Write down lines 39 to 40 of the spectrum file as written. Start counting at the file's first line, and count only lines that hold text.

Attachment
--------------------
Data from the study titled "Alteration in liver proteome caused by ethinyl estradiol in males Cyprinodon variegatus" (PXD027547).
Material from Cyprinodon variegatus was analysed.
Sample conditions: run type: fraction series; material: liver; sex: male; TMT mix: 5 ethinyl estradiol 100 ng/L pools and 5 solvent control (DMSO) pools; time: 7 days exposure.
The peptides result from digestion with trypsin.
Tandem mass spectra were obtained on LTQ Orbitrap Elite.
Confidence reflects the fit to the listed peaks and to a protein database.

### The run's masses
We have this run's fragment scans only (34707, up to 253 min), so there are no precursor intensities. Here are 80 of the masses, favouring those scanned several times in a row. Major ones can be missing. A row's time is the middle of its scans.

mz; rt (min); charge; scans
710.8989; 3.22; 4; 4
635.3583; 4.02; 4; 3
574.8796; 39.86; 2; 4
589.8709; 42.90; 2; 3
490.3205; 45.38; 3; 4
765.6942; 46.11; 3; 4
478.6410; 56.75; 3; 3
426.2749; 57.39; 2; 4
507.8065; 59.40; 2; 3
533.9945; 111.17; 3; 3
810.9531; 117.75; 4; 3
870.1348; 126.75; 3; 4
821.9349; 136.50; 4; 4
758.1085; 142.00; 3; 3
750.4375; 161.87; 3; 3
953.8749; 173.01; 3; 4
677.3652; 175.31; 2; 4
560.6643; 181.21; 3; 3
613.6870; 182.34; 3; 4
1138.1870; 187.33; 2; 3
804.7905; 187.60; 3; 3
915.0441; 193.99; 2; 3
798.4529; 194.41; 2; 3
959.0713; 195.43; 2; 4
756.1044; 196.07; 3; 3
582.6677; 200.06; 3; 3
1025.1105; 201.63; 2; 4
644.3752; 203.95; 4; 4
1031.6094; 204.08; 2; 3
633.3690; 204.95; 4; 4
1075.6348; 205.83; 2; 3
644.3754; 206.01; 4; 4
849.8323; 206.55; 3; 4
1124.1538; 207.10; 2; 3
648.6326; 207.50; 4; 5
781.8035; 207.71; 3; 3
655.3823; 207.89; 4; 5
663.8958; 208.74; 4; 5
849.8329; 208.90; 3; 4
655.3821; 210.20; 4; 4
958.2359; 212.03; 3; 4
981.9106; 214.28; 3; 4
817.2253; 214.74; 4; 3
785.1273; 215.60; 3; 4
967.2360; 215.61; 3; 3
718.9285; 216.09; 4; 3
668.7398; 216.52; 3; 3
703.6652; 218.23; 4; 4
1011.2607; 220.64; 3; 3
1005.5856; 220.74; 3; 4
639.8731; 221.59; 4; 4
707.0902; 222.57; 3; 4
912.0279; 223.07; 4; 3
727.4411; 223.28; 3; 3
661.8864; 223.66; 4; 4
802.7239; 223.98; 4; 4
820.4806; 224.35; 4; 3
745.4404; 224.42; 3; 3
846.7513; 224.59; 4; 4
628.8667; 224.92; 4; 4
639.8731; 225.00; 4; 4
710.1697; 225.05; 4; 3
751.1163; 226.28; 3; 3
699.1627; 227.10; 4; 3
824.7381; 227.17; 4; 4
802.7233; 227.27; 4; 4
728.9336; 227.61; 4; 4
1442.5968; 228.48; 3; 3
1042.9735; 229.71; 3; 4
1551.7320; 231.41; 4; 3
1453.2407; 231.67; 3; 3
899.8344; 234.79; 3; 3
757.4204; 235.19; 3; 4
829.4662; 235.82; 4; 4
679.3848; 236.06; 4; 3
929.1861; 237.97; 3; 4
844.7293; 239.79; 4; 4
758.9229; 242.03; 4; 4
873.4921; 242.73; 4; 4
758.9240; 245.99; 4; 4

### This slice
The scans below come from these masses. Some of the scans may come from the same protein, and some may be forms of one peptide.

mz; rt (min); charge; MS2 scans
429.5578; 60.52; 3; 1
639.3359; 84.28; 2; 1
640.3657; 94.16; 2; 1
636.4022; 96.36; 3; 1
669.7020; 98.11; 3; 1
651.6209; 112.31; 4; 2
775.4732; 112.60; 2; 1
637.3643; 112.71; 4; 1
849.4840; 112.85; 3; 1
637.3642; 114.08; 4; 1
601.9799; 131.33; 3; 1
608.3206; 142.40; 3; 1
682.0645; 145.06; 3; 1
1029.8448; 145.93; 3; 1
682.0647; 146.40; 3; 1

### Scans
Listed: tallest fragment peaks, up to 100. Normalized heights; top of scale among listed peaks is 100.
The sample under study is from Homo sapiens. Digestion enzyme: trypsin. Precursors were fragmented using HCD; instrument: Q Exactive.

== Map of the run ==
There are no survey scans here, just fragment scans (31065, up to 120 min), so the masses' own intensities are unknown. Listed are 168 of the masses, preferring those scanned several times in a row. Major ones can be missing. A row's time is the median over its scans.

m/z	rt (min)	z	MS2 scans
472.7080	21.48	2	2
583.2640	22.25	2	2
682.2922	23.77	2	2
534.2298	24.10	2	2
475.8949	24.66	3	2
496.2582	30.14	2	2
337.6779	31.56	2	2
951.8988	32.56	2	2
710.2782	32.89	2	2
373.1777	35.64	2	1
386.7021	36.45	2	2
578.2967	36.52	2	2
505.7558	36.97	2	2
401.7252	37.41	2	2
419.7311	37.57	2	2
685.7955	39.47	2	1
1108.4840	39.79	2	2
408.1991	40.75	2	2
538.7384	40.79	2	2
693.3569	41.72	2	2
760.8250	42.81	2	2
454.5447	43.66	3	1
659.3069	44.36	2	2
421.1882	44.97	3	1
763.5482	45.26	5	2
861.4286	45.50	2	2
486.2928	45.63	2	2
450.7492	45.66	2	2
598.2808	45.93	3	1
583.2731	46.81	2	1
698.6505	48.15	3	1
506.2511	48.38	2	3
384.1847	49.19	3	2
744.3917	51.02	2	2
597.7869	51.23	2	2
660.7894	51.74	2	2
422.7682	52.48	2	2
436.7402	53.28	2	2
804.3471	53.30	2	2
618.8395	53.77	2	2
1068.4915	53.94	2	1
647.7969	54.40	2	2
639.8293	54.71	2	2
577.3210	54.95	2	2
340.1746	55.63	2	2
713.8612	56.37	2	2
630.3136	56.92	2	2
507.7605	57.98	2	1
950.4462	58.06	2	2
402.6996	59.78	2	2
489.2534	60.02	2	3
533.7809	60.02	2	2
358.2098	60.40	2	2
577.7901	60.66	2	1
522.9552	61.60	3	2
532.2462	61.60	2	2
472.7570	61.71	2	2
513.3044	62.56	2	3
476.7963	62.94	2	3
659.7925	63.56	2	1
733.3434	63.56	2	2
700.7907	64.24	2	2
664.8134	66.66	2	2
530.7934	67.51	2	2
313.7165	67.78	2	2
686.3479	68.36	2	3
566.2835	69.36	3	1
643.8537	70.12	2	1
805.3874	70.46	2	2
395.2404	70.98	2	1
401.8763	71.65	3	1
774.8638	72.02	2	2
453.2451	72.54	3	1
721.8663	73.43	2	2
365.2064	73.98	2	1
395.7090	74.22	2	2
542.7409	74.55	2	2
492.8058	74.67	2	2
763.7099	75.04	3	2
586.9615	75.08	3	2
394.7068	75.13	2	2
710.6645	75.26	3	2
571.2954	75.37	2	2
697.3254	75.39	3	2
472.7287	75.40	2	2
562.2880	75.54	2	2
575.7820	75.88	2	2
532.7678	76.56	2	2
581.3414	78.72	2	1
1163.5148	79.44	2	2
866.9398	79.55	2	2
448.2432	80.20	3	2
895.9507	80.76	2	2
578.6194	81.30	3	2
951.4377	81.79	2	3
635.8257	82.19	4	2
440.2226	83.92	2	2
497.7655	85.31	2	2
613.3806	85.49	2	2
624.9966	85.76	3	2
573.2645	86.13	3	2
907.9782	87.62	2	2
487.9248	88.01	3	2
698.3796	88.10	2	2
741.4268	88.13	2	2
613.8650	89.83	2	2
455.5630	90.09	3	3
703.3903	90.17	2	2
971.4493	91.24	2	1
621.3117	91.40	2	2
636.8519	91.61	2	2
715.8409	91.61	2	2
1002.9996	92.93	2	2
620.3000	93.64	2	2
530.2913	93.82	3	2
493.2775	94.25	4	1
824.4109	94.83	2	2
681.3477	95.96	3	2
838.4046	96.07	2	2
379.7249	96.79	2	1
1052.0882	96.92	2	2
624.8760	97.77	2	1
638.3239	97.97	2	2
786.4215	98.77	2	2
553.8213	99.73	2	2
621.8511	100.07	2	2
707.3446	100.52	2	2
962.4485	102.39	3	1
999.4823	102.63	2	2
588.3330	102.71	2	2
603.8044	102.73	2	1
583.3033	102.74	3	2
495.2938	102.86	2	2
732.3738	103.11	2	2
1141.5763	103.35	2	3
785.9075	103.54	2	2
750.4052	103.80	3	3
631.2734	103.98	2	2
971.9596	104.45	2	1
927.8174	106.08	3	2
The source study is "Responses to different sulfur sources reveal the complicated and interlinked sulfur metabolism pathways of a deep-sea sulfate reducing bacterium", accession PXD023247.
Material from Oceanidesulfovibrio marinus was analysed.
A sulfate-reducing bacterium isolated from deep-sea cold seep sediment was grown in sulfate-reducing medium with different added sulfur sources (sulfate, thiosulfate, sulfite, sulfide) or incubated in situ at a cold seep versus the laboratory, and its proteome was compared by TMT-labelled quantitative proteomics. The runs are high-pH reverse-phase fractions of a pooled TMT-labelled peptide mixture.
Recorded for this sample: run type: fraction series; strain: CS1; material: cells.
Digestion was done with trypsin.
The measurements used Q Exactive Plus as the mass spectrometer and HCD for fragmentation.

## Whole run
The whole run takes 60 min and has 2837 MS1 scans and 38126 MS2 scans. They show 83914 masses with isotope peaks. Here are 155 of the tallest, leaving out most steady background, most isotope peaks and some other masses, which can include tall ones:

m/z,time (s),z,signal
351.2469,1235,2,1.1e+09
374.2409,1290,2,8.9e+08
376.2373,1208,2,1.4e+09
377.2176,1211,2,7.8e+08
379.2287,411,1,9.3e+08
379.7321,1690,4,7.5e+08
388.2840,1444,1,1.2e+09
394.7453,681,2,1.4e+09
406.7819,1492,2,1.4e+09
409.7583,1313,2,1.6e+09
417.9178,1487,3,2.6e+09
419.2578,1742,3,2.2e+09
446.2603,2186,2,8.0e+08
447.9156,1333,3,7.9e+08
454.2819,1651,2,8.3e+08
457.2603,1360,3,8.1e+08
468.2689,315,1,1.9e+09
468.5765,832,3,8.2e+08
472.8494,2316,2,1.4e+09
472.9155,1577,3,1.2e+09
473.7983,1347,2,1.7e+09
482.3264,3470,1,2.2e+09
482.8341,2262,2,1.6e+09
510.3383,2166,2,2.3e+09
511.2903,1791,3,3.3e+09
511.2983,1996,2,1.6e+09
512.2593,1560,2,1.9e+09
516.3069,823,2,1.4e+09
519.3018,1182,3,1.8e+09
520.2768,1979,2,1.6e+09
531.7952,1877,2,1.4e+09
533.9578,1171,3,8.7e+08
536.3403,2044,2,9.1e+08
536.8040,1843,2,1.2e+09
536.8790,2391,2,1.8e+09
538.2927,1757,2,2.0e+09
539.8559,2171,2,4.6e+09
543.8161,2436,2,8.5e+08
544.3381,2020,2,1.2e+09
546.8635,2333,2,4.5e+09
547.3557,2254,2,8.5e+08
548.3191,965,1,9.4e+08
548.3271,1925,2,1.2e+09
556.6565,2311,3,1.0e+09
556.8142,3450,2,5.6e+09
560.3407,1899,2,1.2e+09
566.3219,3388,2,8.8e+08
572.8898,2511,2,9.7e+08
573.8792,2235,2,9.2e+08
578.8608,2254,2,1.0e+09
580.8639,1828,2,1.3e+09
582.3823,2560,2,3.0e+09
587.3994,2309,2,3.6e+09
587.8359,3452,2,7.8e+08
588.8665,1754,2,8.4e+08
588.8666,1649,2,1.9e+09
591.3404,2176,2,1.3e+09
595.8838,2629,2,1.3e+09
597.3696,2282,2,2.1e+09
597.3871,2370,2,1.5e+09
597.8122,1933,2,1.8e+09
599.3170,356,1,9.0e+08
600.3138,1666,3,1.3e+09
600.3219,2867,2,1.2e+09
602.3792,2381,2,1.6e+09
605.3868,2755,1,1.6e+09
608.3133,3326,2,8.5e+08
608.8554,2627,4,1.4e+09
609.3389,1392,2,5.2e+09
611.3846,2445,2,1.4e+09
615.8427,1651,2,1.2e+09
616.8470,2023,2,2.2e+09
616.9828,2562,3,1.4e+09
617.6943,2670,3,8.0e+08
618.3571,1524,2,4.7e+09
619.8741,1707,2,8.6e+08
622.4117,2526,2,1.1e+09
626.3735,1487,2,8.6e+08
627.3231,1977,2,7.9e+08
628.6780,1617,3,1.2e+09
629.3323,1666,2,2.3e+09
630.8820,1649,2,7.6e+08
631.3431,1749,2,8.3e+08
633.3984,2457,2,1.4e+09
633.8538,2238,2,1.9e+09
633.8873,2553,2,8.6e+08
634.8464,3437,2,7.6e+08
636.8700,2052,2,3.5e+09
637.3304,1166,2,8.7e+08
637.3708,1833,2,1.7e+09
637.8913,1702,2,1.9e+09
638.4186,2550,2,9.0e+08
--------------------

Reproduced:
633.3690; 204.95; 4; 4
1075.6348; 205.83; 2; 3